Mild Hypothermia and Supplemental Magnesium Sulfate Infusion in Severe Traumatic Brain Injury (TBI) Subjects

The safety and scientific validity of this study is the responsibility of the study sponsor and investigators. Listing a study does not mean it has been evaluated by the U.S. Federal Government. Read our disclaimer for details. Identifier: NCT01333488
Recruitment Status : Terminated (Low accrual)
First Posted : April 12, 2011
Results First Posted : September 30, 2015
Last Update Posted : October 28, 2015
Information provided by (Responsible Party):
Greg Zorman, United States Department of Defense

April 8, 2011
April 12, 2011
August 4, 2015
September 30, 2015
October 28, 2015
December 2011
March 2014   (Final data collection date for primary outcome measure)
GOS (Glasgow Outcome Score) [ Time Frame: Discharge from Hospital - Within 2 months from Injury ]

GOS=5 (Good Recovery) - Capacity to resume normal occupational and social activities, although some there may be some minor physical or mental deficits or symptoms.

GOS=4 (Moderate Disability) - Independent and can resume almost all activities of daily living.

GOS=3 (Severe Disability) - No longer capable of engaging in most previous personal, social or work activities. Typically are partially or totally dependent on assistance from others in daily living.

GOS=2 ( Persistent Vegetative State ) GOS=1 (Dead)

Same as current
Complete list of historical versions of study NCT01333488 on Archive Site
  • GOS [ Time Frame: 12 months after injury ]
    GOS score
  • Vasospasm [ Time Frame: up to 3 months ]
    as measured by TCD (Transcranial Doppler)
  • GOS [ Time Frame: 3, 6 and 12 months after injury ]
  • Vasospasm [ Time Frame: ongoing ]
    as measured by TCD (Transcranial Doppler)and transcranial arteriography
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Mild Hypothermia and Supplemental Magnesium Sulfate Infusion in Severe Traumatic Brain Injury (TBI) Subjects
A Phase 2, Randomized, Controlled 2x3 Trial Comparing Clinical Outcomes in Patients With Severe Traumatic Brain Injury Using Mild Hypothermia and Concurrent and Supplemental Infusion of Magnesium Sulfate.

The investigators hypothesize that hypothermia (body cooling) and additional magnesium sulfate will improve the outcome of severe Traumatic Brain Injury (TBI) patients.

This is a study to compare the outcomes of patients with severe traumatic brain injury who have been allocated to one of the following three groups:

Group 1 - Conventional therapy following traumatic brain injury Group 2 - Subjects will have their core body temperature lowered to 34C Group 3 - Subjects will have their core body temperature lowered to 34C and will receive a supplemental intravenous infusion of magnesium sulfate.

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Phase 2
Allocation: Randomized
Intervention Model: Parallel Assignment
Masking: None (Open Label)
Primary Purpose: Treatment
Traumatic Brain Injury
  • Device: Arctic Sun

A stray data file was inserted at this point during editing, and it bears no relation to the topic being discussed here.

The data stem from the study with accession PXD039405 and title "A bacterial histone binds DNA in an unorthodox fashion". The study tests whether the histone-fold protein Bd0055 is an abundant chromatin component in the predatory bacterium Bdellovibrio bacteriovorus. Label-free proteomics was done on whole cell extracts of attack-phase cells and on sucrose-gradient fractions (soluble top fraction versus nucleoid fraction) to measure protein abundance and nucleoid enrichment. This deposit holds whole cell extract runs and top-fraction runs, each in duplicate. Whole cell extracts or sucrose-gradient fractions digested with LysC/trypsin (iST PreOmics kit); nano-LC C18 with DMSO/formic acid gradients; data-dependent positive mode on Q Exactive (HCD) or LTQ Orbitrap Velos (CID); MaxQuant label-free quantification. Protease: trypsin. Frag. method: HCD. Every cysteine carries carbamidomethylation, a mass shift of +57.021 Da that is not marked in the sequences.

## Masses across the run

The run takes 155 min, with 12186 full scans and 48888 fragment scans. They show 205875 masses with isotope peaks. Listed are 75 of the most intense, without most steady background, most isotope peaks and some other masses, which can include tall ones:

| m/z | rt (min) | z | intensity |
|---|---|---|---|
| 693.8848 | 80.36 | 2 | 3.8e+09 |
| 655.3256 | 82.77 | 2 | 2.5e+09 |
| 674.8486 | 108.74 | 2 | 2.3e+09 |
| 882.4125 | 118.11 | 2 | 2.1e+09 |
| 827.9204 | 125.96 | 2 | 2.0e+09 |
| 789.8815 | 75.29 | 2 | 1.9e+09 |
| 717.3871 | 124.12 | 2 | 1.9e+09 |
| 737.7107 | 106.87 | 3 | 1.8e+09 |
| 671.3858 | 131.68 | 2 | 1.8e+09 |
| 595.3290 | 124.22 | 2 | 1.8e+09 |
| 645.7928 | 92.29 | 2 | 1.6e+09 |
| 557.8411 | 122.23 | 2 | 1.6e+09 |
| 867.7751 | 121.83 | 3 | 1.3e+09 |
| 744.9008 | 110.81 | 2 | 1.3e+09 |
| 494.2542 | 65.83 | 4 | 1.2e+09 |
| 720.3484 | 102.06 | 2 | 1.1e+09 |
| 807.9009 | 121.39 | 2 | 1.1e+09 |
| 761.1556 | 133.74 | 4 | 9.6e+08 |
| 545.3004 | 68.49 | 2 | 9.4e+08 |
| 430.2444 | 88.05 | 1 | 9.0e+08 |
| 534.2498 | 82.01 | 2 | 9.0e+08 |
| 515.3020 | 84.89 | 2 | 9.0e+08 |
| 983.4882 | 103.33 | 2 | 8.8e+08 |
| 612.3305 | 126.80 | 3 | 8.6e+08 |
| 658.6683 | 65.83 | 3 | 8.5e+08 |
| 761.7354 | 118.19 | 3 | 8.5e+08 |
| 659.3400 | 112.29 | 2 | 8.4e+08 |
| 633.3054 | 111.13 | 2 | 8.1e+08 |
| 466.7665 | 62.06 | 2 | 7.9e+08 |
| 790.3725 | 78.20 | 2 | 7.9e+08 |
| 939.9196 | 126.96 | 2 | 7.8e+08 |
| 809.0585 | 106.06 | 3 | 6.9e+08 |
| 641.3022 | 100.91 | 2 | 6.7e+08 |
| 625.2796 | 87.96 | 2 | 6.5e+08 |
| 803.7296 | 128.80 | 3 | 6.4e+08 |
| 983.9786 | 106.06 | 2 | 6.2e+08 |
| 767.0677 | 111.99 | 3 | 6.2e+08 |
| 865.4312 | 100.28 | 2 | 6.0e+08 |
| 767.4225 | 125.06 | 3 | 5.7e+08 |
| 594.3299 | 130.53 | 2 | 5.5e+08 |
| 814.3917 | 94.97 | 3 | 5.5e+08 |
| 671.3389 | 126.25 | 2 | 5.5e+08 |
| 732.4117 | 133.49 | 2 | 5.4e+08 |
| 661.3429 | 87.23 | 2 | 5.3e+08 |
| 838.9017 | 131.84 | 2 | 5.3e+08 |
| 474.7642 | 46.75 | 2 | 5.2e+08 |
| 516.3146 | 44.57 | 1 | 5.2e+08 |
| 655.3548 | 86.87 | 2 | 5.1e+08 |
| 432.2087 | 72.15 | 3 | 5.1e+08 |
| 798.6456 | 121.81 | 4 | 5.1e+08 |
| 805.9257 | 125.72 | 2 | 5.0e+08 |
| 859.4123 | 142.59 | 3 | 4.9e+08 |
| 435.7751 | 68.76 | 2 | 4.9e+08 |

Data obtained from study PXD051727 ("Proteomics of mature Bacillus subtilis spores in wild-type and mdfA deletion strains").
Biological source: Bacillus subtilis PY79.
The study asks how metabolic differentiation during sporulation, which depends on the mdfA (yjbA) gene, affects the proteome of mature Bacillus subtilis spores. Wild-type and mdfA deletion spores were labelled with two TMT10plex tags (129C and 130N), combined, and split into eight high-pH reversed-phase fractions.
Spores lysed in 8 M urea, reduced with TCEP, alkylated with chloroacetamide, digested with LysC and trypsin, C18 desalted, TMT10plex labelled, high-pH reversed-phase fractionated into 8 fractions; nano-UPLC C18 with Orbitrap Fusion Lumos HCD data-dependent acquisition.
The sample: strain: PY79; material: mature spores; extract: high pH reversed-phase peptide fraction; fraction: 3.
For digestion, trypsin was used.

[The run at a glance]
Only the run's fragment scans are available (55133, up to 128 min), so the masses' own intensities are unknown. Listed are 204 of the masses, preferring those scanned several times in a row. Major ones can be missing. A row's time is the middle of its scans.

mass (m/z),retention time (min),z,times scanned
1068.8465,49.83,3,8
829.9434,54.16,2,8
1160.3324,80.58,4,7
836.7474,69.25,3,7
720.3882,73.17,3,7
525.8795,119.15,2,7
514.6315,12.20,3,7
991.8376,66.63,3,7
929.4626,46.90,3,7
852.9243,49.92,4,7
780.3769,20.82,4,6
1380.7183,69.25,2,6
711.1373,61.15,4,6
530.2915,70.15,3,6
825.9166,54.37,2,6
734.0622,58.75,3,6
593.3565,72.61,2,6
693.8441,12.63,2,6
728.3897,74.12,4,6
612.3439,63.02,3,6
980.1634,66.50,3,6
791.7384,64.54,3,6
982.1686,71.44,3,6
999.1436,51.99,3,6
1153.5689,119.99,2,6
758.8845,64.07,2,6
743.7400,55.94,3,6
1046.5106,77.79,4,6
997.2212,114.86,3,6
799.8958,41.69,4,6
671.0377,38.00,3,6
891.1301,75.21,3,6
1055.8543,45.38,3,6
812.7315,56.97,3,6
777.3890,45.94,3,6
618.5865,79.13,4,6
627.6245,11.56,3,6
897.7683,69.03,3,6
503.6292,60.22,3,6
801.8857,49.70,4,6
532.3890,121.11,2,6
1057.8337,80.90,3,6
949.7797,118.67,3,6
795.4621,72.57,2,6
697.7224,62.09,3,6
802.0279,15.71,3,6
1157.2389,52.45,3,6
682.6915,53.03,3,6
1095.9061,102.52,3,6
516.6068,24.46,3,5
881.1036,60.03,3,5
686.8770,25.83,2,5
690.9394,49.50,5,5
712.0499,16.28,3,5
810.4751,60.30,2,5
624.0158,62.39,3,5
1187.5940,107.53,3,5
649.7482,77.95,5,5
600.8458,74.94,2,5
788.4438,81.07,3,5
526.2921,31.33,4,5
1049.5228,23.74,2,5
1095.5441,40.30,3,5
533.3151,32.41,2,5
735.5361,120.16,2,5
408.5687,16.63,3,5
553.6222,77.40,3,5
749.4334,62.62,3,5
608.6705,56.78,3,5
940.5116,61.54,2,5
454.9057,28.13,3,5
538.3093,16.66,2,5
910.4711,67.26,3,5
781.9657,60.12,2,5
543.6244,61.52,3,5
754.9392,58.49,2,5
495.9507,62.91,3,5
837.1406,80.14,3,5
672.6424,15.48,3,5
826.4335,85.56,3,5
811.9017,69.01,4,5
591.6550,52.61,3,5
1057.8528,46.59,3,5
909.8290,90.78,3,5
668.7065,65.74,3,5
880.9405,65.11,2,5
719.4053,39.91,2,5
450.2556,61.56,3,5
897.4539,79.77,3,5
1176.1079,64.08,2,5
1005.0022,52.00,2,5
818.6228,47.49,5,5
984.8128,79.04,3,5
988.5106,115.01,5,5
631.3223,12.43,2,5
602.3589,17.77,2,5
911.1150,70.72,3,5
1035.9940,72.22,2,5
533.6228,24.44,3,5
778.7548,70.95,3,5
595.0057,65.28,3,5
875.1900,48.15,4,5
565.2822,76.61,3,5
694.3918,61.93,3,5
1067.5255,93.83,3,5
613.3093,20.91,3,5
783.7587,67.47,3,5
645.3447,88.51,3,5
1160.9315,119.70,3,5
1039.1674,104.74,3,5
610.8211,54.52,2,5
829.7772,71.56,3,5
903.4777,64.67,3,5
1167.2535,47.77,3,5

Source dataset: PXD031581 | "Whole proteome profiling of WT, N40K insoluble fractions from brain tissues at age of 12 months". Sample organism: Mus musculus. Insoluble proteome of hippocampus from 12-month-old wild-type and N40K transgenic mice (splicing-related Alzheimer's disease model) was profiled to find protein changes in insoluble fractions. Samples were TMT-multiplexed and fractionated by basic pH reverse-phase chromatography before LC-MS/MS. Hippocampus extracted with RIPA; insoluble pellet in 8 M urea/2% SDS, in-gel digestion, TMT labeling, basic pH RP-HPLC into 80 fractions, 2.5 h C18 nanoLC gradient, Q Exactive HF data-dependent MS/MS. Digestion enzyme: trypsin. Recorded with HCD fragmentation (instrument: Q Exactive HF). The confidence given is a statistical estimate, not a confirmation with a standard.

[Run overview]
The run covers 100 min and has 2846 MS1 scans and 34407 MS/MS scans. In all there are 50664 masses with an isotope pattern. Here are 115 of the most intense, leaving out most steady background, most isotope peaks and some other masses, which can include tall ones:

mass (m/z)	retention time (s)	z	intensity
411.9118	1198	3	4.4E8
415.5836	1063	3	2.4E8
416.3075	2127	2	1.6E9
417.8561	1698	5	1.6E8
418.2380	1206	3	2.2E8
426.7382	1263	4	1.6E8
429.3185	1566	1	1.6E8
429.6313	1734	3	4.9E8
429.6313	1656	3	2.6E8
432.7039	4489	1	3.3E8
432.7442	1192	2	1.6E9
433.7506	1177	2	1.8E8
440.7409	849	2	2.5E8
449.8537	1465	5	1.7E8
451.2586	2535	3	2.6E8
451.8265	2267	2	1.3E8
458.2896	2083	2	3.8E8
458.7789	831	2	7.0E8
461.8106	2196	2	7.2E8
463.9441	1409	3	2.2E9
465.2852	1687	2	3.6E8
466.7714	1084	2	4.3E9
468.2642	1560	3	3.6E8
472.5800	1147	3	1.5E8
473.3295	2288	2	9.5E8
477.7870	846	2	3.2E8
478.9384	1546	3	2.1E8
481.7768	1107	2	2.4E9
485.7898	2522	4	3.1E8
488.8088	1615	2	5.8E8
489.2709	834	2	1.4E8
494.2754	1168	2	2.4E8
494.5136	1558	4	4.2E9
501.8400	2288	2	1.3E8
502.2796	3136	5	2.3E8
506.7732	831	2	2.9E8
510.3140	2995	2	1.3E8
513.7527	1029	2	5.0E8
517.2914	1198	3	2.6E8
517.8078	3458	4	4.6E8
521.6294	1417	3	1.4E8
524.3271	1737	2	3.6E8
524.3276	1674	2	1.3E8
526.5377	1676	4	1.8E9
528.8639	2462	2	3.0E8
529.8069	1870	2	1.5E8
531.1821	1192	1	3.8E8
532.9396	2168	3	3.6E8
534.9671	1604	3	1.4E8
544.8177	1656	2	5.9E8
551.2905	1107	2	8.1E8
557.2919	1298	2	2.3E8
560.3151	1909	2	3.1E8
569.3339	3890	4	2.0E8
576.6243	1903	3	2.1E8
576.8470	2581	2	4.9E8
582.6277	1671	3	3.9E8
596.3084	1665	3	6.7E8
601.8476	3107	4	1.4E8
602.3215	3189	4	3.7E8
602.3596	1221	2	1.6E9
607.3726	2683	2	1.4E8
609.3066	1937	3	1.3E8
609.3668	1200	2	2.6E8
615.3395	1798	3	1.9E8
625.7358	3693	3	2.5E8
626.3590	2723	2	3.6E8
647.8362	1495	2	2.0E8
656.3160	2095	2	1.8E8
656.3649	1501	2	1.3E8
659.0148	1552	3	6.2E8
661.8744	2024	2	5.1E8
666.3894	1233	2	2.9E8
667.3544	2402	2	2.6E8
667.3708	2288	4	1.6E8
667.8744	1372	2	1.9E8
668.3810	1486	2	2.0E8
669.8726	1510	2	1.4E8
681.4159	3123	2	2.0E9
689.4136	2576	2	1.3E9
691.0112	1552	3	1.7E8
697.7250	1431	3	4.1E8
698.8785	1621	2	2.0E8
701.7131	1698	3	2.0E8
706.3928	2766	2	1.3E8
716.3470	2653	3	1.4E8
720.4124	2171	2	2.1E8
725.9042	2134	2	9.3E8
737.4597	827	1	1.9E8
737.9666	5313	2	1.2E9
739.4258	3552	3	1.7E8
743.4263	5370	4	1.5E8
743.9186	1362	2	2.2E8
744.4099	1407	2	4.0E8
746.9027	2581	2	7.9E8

Core Body Temperature will be lowered using an Arctic Sun device to 34C. Bladder probe will monitor core temperature.
  • Drug: Magnesium Sulfate
    IVI drug levels of Magnesium Sulfate targeted to plasma levels of magnesium of 2.5-3.5 mEq/Liter.(1.25-1.75mmol/L; or 3.04 - 4.26mg/dL)for 72 hours.
  • No Intervention: Conventional Therapy
  • Experimental: Hypothermia
    Subjects will have their core body temperatures lowered to 34C.
    Intervention: Device: Arctic Sun
  • Experimental: Hypothermia plus supplemental magnesium sulfate infusion
    • Device: Arctic Sun
    • Drug: Magnesium Sulfate
Not Provided

*   Includes publications given by the data provider as well as publications identified by Identifier (NCT Number) in Medline.
June 2014
March 2014   (Final data collection date for primary outcome measure)

Inclusion Criteria:

  1. Adult males or females ≥ 18 years of age
  2. Subjects with Traumatic Brain Injury and a post-resuscitation Glasgow Coma Score (GCS) ≤ 8
  3. In-hospital and screened within 7 hours of injury.
  4. Able to obtain legally effective written consent from authorized representative
  5. Patients who are intubated and on mechanical ventilation
  6. Admitted to ICU

Exclusion Criteria:

  1. Bladder or rectal core temperature below 32C (89.6F) upon admission
  2. Clinical brain death
  3. Patients with open abdomens.
  4. Multiple orthopedic injuries (> 2 long bone fractures)
  5. Persistent hypotension (systolic blood pressure < 90mmHg)
  6. Persistent hypoxia (O2 Saturation < 94%)
  7. Persistent metabolic acidosis (Lactic acid > 5 mmol/L, arterial pH < 7.25)
  8. Positive serum pregnancy test
  9. Cardiac arrhythmia with deleterious hemodynamic effects; heart block or myocardial damage (as shown on ECG)
  10. History of abnormal renal function
  11. Significant Co-morbidity (i.e. CAD;COPD; severe coagulopathy)
  12. Pediatric patients (< 18 years old)
Sexes Eligible for Study: All
18 Years and older   (Adult, Senior)
Contact information is only displayed when the study is recruiting subjects
United States
Not Provided
Not Provided
Greg Zorman, United States Department of Defense
United States Department of Defense
Not Provided
Principal Investigator: Greg Zorman, MD Memorial Healthcare System
United States Department of Defense
October 2015

ICMJE     Data element required by the International Committee of Medical Journal Editors and the World Health Organization ICTRP